Open main menu

Wiktionary β



Wikipedia has an article on:
Surface magnetic field of Tau Scorpii as reconstructed by means of Zeeman–Doppler imaging


magnetic field (plural magnetic fields)

  1. (physics) A condition in the space around a magnet or electric current in which there is a detectable magnetic force and two magnetic poles are present.
    • 1983, Ronald T. Merrill, Michael W. McElhinny, The Earth's Magnetic Field: Its History, Origin, and Planetary Perspective, Academic Press, page 135,
      David (1904) and Brunhes (1906) first observed magnetizations in lava flows that were roughly opposed to that of the present earth's magnetic field.
    • 1996, V. R. Khalilov, Electron Strong Magnetic Field, [1988, V. R. Khalilov, Elektroni v silnom magnetom poli, Energoatomizdat, Moscow], Gordon and Breach Science Publishers, page 123,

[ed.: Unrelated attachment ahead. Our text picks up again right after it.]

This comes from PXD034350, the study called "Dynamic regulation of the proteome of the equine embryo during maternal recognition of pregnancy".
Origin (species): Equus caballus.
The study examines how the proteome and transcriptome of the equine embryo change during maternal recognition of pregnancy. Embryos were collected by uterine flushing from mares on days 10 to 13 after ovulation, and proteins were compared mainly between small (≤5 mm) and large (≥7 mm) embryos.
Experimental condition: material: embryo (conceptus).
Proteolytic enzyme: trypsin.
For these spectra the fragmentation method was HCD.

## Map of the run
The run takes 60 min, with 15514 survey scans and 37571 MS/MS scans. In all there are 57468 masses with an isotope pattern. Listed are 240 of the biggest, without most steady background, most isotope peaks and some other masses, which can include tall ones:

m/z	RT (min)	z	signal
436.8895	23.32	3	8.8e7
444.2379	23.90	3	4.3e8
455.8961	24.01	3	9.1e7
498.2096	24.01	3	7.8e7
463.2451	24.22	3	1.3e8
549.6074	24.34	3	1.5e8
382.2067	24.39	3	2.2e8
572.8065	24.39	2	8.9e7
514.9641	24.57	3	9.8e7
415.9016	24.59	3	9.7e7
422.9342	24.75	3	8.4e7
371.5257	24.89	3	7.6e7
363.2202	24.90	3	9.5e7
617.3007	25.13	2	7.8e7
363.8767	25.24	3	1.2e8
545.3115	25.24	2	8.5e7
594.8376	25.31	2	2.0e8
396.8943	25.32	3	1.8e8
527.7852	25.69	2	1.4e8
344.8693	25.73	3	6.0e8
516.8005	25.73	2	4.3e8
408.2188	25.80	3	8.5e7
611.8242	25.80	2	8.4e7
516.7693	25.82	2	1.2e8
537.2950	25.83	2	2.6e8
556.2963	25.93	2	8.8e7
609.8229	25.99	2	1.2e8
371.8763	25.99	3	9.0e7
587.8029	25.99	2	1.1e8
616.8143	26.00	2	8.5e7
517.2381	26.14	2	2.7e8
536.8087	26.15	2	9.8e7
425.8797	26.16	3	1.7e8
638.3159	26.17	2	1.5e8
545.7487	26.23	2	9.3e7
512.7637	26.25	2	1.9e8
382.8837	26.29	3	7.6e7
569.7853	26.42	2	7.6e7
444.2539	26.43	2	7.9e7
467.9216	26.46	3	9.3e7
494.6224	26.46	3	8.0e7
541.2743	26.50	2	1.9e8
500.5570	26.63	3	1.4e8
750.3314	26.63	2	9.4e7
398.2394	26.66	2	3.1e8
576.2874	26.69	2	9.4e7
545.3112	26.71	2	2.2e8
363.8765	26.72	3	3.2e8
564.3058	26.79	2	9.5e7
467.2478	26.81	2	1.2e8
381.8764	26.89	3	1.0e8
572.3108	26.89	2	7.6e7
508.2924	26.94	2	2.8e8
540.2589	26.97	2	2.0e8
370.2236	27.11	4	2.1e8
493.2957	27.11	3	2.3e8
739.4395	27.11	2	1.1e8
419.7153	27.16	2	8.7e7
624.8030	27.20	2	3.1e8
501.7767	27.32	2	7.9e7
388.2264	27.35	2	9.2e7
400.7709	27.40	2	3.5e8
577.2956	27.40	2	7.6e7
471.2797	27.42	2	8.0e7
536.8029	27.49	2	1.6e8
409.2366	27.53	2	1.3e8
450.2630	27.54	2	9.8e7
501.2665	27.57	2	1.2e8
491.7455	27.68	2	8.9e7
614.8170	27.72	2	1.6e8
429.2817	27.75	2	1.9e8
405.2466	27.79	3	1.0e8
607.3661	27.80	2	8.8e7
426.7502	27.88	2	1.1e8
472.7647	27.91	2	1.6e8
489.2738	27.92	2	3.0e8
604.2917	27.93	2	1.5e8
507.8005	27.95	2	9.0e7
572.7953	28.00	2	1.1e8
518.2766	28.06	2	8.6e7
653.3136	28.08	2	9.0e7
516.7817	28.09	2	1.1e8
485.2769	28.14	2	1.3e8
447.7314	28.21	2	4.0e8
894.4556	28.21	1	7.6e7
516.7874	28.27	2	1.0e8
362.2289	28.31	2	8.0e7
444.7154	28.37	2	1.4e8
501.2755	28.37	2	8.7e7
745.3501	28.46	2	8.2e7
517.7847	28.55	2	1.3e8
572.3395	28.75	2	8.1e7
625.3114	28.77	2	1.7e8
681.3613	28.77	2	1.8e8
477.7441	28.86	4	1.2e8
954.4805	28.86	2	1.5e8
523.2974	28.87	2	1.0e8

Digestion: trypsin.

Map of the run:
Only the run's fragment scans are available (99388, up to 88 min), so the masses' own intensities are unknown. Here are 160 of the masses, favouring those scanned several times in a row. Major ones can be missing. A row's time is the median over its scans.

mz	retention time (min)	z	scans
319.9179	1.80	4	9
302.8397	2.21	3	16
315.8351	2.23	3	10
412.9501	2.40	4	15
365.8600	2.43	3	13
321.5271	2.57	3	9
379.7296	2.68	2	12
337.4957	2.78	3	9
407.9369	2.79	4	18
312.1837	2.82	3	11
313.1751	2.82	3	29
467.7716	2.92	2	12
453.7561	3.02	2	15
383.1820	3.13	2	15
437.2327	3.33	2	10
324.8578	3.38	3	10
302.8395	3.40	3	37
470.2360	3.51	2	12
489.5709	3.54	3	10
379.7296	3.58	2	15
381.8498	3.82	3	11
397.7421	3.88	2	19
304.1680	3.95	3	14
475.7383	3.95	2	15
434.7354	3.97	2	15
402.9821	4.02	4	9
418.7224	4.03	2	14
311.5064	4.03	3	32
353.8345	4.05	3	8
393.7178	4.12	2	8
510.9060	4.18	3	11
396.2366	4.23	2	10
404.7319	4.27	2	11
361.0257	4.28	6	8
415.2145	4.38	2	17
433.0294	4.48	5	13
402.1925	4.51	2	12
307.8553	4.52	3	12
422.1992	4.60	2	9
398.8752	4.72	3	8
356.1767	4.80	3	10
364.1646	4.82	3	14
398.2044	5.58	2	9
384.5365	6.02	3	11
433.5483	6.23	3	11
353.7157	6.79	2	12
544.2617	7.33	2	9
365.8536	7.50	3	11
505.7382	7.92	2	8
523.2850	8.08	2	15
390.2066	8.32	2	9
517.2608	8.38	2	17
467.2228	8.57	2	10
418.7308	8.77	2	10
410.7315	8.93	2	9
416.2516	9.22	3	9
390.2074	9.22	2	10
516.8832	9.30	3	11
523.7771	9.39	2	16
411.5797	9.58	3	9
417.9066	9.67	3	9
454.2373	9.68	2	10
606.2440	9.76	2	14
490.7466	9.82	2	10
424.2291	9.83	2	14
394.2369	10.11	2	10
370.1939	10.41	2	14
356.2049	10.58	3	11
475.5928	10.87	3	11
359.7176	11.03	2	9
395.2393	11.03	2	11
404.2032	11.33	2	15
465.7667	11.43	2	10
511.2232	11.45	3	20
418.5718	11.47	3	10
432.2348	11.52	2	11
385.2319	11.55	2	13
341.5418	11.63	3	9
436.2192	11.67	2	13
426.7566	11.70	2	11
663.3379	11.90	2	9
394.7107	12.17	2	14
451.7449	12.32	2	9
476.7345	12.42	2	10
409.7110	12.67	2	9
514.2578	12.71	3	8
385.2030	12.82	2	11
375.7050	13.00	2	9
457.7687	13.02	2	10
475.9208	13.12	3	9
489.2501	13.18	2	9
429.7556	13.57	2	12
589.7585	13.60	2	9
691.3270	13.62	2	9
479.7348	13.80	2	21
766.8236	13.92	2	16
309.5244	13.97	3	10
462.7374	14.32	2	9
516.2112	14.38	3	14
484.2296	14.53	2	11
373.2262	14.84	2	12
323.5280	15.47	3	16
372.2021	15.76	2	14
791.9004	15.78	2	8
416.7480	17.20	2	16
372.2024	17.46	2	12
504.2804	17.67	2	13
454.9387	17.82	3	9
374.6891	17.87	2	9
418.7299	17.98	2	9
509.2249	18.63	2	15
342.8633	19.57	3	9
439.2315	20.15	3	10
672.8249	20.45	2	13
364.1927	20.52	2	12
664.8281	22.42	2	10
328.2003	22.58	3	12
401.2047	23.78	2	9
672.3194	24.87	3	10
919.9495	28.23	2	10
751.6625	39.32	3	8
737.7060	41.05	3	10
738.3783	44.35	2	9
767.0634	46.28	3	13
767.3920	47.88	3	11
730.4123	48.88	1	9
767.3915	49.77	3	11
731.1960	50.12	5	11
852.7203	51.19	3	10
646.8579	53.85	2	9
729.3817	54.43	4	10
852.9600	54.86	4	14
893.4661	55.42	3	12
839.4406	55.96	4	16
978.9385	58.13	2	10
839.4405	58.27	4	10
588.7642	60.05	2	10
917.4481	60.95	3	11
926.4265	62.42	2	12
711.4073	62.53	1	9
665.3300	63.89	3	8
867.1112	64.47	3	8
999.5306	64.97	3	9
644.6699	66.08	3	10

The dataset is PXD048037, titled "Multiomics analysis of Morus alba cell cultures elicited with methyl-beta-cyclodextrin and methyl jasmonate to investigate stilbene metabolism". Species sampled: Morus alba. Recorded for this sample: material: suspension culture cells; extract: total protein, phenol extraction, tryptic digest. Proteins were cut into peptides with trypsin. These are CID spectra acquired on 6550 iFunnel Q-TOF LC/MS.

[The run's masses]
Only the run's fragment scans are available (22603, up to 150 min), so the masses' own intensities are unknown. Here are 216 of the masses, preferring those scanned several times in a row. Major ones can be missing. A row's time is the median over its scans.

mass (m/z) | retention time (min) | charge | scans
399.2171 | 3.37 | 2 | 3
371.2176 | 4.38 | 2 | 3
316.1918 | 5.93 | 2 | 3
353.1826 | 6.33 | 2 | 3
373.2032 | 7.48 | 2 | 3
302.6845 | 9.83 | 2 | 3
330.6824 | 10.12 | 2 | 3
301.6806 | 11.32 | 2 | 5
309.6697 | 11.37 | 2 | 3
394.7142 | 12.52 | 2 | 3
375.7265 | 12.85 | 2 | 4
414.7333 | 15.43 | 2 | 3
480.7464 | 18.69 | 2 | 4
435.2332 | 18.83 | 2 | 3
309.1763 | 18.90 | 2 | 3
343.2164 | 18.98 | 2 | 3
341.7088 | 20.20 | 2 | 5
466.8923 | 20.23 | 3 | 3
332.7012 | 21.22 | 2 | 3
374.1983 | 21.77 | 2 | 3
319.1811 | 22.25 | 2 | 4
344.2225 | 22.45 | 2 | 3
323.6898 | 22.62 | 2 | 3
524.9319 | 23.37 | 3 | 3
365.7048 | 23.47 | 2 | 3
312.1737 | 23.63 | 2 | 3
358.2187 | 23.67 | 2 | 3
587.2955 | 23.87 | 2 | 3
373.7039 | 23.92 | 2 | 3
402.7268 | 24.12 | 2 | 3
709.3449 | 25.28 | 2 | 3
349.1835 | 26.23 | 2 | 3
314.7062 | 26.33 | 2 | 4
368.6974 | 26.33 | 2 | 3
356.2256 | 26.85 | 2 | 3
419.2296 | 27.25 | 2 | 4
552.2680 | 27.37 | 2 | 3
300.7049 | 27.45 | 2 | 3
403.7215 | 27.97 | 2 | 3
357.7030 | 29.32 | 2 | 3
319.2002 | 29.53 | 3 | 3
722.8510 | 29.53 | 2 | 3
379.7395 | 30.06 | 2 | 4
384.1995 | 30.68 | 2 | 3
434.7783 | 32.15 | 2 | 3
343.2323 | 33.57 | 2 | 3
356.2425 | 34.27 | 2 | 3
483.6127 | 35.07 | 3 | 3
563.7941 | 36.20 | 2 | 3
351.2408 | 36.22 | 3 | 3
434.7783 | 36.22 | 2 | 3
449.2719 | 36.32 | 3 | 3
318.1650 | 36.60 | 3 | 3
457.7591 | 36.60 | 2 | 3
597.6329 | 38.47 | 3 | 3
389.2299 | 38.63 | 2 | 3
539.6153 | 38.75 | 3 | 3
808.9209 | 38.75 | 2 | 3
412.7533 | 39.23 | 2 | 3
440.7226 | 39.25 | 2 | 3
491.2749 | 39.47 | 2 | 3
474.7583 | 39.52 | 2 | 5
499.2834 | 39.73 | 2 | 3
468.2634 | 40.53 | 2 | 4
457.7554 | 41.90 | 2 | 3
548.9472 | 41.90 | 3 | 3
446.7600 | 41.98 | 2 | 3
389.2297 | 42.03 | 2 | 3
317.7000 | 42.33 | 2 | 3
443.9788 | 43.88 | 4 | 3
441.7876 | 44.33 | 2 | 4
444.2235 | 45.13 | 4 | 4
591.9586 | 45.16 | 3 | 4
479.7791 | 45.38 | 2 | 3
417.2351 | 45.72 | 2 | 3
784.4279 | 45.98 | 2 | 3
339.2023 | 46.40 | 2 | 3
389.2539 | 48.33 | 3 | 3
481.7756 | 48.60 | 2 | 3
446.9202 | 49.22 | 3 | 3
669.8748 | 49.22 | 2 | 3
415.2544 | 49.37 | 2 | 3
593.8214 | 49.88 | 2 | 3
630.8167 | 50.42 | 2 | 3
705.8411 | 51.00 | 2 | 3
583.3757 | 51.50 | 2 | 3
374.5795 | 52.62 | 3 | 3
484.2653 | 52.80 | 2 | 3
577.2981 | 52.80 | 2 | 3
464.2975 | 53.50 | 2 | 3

In contrast to the IQHE[Integer Quantum Hall Effect], the fractional quantum Hall effect occurs in much stronger magnetic fields, and in this case electrons cannot be considered as noninteracting ones.
    • 2007, Eugene N. Parker, Conversations on Electric and Magnetic Fields in the Cosmos, Princeton University Press, page 25,
      The magnetic field B bears the same relation to a hypothetical magnetic charge m as the electric field bears to the electric charge q, so the development of the previous chapter can be taken over completely. The stress tensor for a magnetic field Bi is identical in form to that for the electric field. The energy density is obviously B2/8π and the magnetic field is a physical reality just like the electric field. Electric and magnetic fields superpose linearly [] . This is perhaps a convenient place to remark that a magnetic field exerts no force whatever on an electric charge.
    1. (modern) B-field.
    2. (dated) H-field.



See alsoEdit

Further readingEdit